The evasiveness of wild boars has made difficult attempts to estimate a total wild boar population in Alberta.SUBMITTED PHOTO, Alberta Agriculture, Forestry and Rural Economic Development.

Original Published 09:29 Apr 11, 2022

By KENDALL KING, Local Journalism Initiative Reporter

Alberta’s government announced Tuesday the expansion of the Wild Boar Control Program, which includes active surveillance and trapping plans, a compensation payout for farmers who suffer damage by wild boars and two bounty programs.

Wild boars are an invasive species which exist throughout the province. Since January 2021, they have been found in 28 rural municipalities – largely those located in the middle of the the province. Closer to Medicine Hat, there have been sightings in the Acadia Valley/Oyen region.

“Our concern is wild boars can pose risks or damage to other animals, crops and the environment through their wallowing in riparian areas. We’ve also identified market assurance as a risk because they can be a vector for diseases,” Bruce Hamblin, director of the Inspection and Investigation Section of Alberta Agriculture, Forestry and Rural Economic Development, told the News.

With the expansion of the Wild Boar Control Program, there are now two bounty programs being offered in conjunction with existing trapping efforts. The Whole Sounder Trapping Incentive Program is a two-year program, ending March 31, 2024, open to landowners and trappers. The Wild Boar-at-Large Ear Bounty Program is a one-year pilot program, ending March 31, 2023, open to hunters.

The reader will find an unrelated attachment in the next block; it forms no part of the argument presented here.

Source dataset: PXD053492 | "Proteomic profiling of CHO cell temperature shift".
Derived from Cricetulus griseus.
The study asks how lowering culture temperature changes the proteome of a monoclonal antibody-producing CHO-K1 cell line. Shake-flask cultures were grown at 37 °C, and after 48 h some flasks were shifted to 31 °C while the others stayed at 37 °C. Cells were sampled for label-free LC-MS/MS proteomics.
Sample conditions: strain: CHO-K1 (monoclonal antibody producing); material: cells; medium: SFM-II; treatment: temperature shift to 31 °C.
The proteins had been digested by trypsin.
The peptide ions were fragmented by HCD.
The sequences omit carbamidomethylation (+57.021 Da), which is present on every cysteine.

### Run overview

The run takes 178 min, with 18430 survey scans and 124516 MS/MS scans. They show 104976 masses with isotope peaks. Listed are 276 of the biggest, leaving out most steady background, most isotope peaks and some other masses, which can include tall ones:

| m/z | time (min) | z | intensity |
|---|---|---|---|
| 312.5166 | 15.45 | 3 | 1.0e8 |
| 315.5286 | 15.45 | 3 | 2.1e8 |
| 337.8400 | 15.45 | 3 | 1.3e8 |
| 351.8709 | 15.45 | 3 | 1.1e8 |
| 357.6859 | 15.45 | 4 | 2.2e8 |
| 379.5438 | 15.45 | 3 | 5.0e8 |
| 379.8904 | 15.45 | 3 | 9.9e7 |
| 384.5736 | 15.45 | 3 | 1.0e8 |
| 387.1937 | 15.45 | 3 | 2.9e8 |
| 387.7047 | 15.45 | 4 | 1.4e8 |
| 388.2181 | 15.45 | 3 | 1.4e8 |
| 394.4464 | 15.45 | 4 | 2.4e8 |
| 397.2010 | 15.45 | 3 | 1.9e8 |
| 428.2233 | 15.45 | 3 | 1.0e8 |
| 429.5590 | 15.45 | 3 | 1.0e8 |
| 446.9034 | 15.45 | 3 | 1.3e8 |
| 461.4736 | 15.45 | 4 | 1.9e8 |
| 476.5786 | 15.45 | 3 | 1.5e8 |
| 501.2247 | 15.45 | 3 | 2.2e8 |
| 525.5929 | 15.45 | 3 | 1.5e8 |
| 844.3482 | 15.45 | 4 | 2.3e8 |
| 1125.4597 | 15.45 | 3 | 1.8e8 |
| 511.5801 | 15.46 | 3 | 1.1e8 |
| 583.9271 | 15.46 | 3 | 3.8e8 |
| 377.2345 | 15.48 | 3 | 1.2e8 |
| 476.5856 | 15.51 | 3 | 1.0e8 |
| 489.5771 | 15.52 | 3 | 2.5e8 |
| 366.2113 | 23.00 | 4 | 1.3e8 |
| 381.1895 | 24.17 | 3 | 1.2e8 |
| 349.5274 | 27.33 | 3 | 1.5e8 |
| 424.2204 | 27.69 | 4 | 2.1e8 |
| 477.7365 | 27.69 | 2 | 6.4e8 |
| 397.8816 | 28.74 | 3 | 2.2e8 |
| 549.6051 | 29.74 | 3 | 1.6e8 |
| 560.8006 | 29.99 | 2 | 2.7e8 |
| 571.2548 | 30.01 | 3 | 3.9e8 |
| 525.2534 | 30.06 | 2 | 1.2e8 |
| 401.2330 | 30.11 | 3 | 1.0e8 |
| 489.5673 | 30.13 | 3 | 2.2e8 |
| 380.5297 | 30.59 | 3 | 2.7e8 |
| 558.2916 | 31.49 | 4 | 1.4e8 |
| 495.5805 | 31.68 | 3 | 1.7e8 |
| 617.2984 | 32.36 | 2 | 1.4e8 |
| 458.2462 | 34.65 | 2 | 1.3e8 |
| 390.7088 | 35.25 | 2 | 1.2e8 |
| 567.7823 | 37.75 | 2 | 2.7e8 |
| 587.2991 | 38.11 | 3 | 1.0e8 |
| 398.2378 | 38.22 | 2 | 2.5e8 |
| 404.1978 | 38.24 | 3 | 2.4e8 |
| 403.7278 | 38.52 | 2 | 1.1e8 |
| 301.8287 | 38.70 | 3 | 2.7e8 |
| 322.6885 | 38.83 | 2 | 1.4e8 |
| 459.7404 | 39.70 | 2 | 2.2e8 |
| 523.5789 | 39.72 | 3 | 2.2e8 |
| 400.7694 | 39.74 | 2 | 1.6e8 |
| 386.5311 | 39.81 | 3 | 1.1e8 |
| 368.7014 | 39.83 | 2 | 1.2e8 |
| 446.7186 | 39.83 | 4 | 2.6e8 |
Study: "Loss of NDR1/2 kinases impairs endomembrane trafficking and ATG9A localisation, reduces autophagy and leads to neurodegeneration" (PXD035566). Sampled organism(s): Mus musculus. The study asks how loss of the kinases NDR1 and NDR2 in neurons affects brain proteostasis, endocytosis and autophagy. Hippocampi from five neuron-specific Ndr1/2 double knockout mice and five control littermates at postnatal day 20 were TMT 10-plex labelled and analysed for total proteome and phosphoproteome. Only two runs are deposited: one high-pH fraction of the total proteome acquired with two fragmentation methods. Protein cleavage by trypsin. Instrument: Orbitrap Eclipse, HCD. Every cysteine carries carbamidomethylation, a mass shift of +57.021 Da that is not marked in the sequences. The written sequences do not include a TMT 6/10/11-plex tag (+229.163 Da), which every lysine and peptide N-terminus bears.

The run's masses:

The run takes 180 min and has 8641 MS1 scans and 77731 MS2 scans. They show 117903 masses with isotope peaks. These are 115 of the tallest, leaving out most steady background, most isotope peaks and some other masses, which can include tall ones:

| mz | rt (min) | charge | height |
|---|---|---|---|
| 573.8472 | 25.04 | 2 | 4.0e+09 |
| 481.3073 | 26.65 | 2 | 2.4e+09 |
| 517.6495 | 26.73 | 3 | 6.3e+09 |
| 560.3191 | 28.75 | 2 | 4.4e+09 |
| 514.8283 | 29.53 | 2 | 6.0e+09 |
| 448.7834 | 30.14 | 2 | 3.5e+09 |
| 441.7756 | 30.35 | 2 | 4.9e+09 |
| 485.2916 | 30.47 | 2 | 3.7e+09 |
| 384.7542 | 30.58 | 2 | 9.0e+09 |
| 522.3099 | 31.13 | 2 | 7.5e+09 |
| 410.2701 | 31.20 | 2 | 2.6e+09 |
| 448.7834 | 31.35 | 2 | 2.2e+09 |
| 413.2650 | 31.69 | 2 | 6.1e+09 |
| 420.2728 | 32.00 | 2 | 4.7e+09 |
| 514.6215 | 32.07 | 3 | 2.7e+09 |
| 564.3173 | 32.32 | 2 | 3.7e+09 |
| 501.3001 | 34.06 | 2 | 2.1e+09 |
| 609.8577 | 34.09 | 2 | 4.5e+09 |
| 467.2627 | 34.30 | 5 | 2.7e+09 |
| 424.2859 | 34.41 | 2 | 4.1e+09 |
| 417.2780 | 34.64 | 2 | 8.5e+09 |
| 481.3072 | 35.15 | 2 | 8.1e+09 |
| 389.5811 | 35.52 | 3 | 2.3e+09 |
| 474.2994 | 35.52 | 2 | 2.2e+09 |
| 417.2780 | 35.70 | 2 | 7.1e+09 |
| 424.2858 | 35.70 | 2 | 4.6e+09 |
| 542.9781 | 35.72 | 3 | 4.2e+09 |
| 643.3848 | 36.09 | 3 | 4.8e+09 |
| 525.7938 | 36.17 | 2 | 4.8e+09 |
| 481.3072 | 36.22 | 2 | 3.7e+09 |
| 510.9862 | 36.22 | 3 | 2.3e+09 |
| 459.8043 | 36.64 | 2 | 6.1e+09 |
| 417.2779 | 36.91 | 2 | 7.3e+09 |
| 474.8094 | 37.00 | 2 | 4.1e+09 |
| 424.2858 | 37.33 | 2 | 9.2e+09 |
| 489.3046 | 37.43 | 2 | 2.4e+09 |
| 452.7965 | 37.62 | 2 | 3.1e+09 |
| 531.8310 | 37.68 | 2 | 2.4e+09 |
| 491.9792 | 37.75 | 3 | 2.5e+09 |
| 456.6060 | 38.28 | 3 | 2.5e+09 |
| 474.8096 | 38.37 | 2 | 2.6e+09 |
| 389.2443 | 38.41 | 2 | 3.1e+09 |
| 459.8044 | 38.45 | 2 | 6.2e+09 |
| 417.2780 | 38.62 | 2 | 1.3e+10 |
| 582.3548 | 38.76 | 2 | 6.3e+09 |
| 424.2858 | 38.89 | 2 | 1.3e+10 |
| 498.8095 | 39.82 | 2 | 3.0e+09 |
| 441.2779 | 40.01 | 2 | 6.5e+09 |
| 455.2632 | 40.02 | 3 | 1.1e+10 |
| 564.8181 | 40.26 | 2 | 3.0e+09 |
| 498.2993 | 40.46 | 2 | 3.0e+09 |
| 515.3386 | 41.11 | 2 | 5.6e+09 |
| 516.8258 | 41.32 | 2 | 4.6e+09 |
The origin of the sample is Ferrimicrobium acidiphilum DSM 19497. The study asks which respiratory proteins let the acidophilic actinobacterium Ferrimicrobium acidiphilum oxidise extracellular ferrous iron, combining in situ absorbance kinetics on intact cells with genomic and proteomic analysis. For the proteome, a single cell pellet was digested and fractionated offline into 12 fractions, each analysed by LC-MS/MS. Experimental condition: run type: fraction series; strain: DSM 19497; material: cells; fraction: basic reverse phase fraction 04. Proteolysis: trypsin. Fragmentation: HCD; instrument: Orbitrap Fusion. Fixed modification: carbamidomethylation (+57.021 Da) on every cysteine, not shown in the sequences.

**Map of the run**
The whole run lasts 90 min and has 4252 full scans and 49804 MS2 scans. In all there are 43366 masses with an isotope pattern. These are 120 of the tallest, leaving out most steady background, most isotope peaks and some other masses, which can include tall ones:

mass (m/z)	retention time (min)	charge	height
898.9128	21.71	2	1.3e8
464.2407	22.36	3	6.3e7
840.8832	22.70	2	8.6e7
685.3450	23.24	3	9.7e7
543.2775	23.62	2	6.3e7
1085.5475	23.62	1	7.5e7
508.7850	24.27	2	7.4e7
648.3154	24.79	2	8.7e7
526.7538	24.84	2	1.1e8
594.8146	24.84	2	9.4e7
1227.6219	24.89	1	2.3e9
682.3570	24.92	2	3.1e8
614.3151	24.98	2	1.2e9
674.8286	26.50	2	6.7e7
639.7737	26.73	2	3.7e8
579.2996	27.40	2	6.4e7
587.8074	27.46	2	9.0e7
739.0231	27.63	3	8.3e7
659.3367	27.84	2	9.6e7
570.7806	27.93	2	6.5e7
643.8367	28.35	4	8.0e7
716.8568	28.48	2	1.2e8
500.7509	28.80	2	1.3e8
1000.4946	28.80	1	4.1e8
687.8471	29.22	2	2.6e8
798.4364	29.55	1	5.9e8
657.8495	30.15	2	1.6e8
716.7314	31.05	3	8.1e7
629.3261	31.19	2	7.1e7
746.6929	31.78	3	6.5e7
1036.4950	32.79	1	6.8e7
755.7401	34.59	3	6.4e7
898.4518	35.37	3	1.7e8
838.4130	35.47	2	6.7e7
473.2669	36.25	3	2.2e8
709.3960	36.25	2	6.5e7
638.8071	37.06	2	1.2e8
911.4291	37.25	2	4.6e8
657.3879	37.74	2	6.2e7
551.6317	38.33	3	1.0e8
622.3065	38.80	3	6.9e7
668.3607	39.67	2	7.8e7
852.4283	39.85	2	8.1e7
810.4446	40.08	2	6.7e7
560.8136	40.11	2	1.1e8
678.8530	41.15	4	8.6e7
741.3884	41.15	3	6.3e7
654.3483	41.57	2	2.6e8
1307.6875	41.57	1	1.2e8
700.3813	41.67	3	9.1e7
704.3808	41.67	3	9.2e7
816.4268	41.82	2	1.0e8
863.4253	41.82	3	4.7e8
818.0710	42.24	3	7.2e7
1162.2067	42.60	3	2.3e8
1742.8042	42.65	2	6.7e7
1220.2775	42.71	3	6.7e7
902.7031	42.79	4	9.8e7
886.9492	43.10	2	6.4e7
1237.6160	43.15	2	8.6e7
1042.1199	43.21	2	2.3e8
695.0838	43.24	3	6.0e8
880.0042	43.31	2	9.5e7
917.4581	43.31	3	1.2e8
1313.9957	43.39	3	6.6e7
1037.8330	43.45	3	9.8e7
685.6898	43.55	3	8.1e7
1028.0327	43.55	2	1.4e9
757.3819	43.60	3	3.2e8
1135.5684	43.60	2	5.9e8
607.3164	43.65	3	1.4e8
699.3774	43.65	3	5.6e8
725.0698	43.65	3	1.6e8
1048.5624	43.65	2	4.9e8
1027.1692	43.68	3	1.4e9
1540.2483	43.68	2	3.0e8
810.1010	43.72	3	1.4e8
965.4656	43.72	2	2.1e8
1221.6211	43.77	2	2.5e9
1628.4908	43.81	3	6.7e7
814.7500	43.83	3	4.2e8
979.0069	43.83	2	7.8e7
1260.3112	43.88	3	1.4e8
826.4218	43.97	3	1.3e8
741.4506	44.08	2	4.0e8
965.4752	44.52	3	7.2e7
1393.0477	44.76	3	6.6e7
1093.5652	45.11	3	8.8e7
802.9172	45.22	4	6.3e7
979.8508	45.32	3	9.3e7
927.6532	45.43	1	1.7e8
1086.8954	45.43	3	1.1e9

While the programs do, currently, have an expiry date, the potential for an extension is possible as both programs will be evaluated for effectiveness prior to the date.

Hamblin and other officials hope the bounty programs, which compensate $75 for landowners, trappers or hunters per set of ears per sounder, will help with wild boar eradication efforts.

“The importance of the whole sounder removal is that these are intelligent animals,” Hamblin said. “If there were 10 wild boars coming to the trap and we only caught eight of these, those other two now become much smarter and will actually avoid trapping in the future.”

As they are an intelligent invasive species, there are no exact estimates of Alberta’s wild boar-at-large populations.

“I don’t know if we can characterize it as a new problem,” said Hamblin. “I think it’s getting more attention because … of our projects we’ve been doing. (As well), I think one of the big drivers is the African swine fever. (Moreover), it’s an invasive species, if they’re not controlled the population will continue to grow … So, I guess, we’re trying to get ahead of the game as much as possible.”

Anyone interested in learning more is encouraged to visit http://www.alberta.ca/wild-boar-in-alberta.aspx.

To report a wild boar, call 310-FARM or email [email protected].

This item reprinted with permission from Medicine Hat News, Medicine Hat, Alberta